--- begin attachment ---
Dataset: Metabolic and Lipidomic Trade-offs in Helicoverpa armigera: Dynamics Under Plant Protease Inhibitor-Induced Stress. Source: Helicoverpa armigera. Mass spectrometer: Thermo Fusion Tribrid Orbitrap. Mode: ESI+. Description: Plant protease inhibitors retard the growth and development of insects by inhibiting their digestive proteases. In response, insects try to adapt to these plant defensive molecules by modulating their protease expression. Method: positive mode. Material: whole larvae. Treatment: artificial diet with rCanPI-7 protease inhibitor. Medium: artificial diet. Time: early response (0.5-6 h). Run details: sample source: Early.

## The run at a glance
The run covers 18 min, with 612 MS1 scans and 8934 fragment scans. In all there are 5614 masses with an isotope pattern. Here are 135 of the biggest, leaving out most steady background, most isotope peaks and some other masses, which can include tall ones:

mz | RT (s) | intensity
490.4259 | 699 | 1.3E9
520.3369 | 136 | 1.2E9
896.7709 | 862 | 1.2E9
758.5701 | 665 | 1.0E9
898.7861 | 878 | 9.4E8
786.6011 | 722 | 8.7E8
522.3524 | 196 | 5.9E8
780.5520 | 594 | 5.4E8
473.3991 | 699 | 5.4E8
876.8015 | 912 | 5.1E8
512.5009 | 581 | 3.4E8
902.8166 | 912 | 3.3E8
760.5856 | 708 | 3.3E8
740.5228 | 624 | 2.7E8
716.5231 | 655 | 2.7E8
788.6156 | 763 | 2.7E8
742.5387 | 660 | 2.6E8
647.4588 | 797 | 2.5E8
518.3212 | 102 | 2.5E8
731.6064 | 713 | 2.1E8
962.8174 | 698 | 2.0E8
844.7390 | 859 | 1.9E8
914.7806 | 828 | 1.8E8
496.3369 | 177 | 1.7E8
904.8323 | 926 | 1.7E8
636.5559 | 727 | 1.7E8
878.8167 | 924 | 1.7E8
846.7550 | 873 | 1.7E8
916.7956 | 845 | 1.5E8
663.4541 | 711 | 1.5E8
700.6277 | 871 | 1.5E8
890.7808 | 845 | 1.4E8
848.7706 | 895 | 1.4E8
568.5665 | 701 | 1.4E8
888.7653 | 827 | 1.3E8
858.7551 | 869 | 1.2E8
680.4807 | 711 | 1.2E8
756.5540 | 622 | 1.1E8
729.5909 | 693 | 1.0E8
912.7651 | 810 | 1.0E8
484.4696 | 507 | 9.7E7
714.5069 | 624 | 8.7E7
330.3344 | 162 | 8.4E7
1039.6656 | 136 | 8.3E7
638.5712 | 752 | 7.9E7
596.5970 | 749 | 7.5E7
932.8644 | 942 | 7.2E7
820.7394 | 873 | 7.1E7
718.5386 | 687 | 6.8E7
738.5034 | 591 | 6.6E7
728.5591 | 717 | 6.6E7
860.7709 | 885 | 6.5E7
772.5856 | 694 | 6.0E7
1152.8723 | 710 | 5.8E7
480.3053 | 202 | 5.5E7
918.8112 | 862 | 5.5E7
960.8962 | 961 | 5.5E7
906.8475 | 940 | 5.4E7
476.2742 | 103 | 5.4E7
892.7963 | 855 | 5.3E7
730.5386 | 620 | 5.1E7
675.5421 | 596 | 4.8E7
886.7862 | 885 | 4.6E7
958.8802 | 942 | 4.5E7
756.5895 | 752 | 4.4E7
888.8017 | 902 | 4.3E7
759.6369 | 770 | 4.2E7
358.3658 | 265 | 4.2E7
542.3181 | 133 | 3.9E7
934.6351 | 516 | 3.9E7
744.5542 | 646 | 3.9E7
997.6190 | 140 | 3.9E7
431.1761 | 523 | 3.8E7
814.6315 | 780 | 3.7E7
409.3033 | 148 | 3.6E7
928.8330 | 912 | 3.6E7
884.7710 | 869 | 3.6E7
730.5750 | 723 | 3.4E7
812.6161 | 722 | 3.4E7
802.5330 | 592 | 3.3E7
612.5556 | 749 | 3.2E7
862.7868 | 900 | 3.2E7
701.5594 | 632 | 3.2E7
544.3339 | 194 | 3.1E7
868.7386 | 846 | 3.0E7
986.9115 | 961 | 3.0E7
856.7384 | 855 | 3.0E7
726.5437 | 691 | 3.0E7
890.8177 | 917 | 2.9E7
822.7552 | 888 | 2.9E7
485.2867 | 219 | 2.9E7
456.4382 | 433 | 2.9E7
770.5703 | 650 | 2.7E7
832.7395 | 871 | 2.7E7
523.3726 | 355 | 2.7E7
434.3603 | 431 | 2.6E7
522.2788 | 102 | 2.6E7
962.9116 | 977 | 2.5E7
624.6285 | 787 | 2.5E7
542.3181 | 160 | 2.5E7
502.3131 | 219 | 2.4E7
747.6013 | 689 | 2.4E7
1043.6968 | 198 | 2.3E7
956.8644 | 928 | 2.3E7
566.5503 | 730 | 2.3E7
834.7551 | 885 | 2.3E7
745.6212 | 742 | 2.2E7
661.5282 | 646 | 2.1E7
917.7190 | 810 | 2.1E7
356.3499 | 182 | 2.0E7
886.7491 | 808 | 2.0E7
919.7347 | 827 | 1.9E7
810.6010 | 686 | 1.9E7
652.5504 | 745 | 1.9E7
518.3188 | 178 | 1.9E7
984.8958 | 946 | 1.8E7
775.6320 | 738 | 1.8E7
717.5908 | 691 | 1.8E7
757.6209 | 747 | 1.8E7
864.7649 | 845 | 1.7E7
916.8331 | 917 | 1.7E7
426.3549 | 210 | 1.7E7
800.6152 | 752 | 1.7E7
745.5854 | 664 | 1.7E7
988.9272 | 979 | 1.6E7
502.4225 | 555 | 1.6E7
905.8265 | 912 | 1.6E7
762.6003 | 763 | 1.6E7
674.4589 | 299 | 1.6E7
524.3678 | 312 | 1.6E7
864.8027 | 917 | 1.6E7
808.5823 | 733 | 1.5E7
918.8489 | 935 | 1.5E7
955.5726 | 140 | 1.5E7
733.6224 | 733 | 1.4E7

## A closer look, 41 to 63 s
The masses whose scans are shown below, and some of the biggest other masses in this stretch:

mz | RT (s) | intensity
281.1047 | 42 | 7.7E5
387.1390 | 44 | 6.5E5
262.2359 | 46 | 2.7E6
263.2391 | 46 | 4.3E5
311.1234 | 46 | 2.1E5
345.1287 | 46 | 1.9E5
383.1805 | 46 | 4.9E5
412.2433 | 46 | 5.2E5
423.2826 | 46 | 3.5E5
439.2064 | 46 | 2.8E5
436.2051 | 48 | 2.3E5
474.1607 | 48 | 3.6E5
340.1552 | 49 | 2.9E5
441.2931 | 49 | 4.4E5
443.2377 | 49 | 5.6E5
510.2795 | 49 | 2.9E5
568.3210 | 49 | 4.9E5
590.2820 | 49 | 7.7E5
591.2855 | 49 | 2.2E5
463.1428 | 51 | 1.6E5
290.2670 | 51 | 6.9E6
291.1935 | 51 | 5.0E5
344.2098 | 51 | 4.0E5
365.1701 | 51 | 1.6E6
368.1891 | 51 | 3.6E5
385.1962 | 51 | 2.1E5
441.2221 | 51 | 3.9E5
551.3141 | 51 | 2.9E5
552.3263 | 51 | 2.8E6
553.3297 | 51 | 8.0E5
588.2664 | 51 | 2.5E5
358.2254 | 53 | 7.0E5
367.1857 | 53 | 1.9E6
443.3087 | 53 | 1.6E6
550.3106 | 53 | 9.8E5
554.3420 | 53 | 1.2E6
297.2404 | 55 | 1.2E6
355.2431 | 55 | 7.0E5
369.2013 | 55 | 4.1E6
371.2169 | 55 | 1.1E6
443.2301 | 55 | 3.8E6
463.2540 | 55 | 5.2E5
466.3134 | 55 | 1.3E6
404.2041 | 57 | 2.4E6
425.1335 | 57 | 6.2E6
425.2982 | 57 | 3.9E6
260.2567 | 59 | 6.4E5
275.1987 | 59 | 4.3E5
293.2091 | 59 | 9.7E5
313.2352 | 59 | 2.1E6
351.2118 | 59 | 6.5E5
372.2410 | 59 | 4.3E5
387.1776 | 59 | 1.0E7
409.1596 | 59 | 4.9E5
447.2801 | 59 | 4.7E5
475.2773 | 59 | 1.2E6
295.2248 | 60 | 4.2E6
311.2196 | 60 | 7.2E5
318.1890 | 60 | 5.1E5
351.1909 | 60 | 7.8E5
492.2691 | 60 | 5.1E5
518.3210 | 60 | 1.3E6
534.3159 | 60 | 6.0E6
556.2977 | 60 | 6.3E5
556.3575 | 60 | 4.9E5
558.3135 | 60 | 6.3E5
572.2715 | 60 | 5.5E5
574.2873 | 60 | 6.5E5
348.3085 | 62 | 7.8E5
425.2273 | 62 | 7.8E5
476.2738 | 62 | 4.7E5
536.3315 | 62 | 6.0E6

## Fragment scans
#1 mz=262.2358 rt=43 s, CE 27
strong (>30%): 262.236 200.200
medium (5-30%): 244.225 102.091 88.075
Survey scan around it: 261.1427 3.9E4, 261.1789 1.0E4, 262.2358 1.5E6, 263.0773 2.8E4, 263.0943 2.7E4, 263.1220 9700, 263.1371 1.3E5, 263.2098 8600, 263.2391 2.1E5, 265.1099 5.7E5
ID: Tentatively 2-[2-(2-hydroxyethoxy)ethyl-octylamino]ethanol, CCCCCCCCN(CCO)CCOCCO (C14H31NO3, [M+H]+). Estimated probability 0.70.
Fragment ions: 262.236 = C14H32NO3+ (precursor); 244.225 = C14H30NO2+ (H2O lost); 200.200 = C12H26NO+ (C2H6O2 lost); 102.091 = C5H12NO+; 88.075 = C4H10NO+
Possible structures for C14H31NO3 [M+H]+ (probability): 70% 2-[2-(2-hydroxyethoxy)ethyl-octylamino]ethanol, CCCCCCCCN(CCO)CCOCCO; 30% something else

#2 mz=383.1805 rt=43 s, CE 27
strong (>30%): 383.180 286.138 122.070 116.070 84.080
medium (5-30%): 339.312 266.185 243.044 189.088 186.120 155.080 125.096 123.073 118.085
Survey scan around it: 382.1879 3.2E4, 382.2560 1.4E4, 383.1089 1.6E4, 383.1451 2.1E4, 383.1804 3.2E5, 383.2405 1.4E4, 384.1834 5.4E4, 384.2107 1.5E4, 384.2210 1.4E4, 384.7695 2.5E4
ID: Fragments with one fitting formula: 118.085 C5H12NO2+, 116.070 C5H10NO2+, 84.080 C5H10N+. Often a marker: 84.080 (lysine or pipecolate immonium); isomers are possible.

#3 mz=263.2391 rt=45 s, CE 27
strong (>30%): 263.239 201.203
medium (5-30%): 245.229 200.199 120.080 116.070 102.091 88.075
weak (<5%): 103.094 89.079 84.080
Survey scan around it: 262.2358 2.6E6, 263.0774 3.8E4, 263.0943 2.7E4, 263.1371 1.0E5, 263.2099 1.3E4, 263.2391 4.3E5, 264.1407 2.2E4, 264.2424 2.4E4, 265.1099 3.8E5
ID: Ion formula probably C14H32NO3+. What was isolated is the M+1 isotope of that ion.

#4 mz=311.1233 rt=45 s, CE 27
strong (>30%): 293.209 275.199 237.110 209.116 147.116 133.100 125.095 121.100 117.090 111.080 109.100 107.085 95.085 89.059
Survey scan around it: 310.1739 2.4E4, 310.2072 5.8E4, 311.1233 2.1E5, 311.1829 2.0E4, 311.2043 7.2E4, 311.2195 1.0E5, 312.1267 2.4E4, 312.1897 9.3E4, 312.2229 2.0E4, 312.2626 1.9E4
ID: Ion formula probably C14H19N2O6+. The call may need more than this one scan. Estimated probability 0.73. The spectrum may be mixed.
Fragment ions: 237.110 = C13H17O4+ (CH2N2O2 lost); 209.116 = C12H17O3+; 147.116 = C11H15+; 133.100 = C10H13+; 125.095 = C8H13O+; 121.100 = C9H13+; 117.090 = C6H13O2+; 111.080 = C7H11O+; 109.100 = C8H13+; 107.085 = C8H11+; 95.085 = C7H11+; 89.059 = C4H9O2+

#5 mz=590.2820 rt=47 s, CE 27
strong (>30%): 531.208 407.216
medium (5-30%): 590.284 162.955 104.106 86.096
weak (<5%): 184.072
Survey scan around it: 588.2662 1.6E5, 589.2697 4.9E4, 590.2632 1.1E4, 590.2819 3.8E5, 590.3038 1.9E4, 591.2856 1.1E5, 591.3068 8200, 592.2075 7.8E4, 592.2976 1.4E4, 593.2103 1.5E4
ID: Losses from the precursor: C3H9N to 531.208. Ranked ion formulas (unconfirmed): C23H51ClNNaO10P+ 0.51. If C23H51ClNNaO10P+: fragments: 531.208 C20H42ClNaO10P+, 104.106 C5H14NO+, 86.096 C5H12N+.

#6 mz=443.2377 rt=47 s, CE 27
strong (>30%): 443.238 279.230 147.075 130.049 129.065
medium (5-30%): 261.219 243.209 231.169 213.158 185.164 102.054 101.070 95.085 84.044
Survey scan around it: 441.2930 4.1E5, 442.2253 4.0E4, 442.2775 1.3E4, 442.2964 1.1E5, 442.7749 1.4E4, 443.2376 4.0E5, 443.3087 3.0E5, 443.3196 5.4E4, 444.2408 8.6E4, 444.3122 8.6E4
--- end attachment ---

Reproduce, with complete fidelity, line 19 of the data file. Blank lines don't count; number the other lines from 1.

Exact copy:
716.5231 | 655 | 2.7E8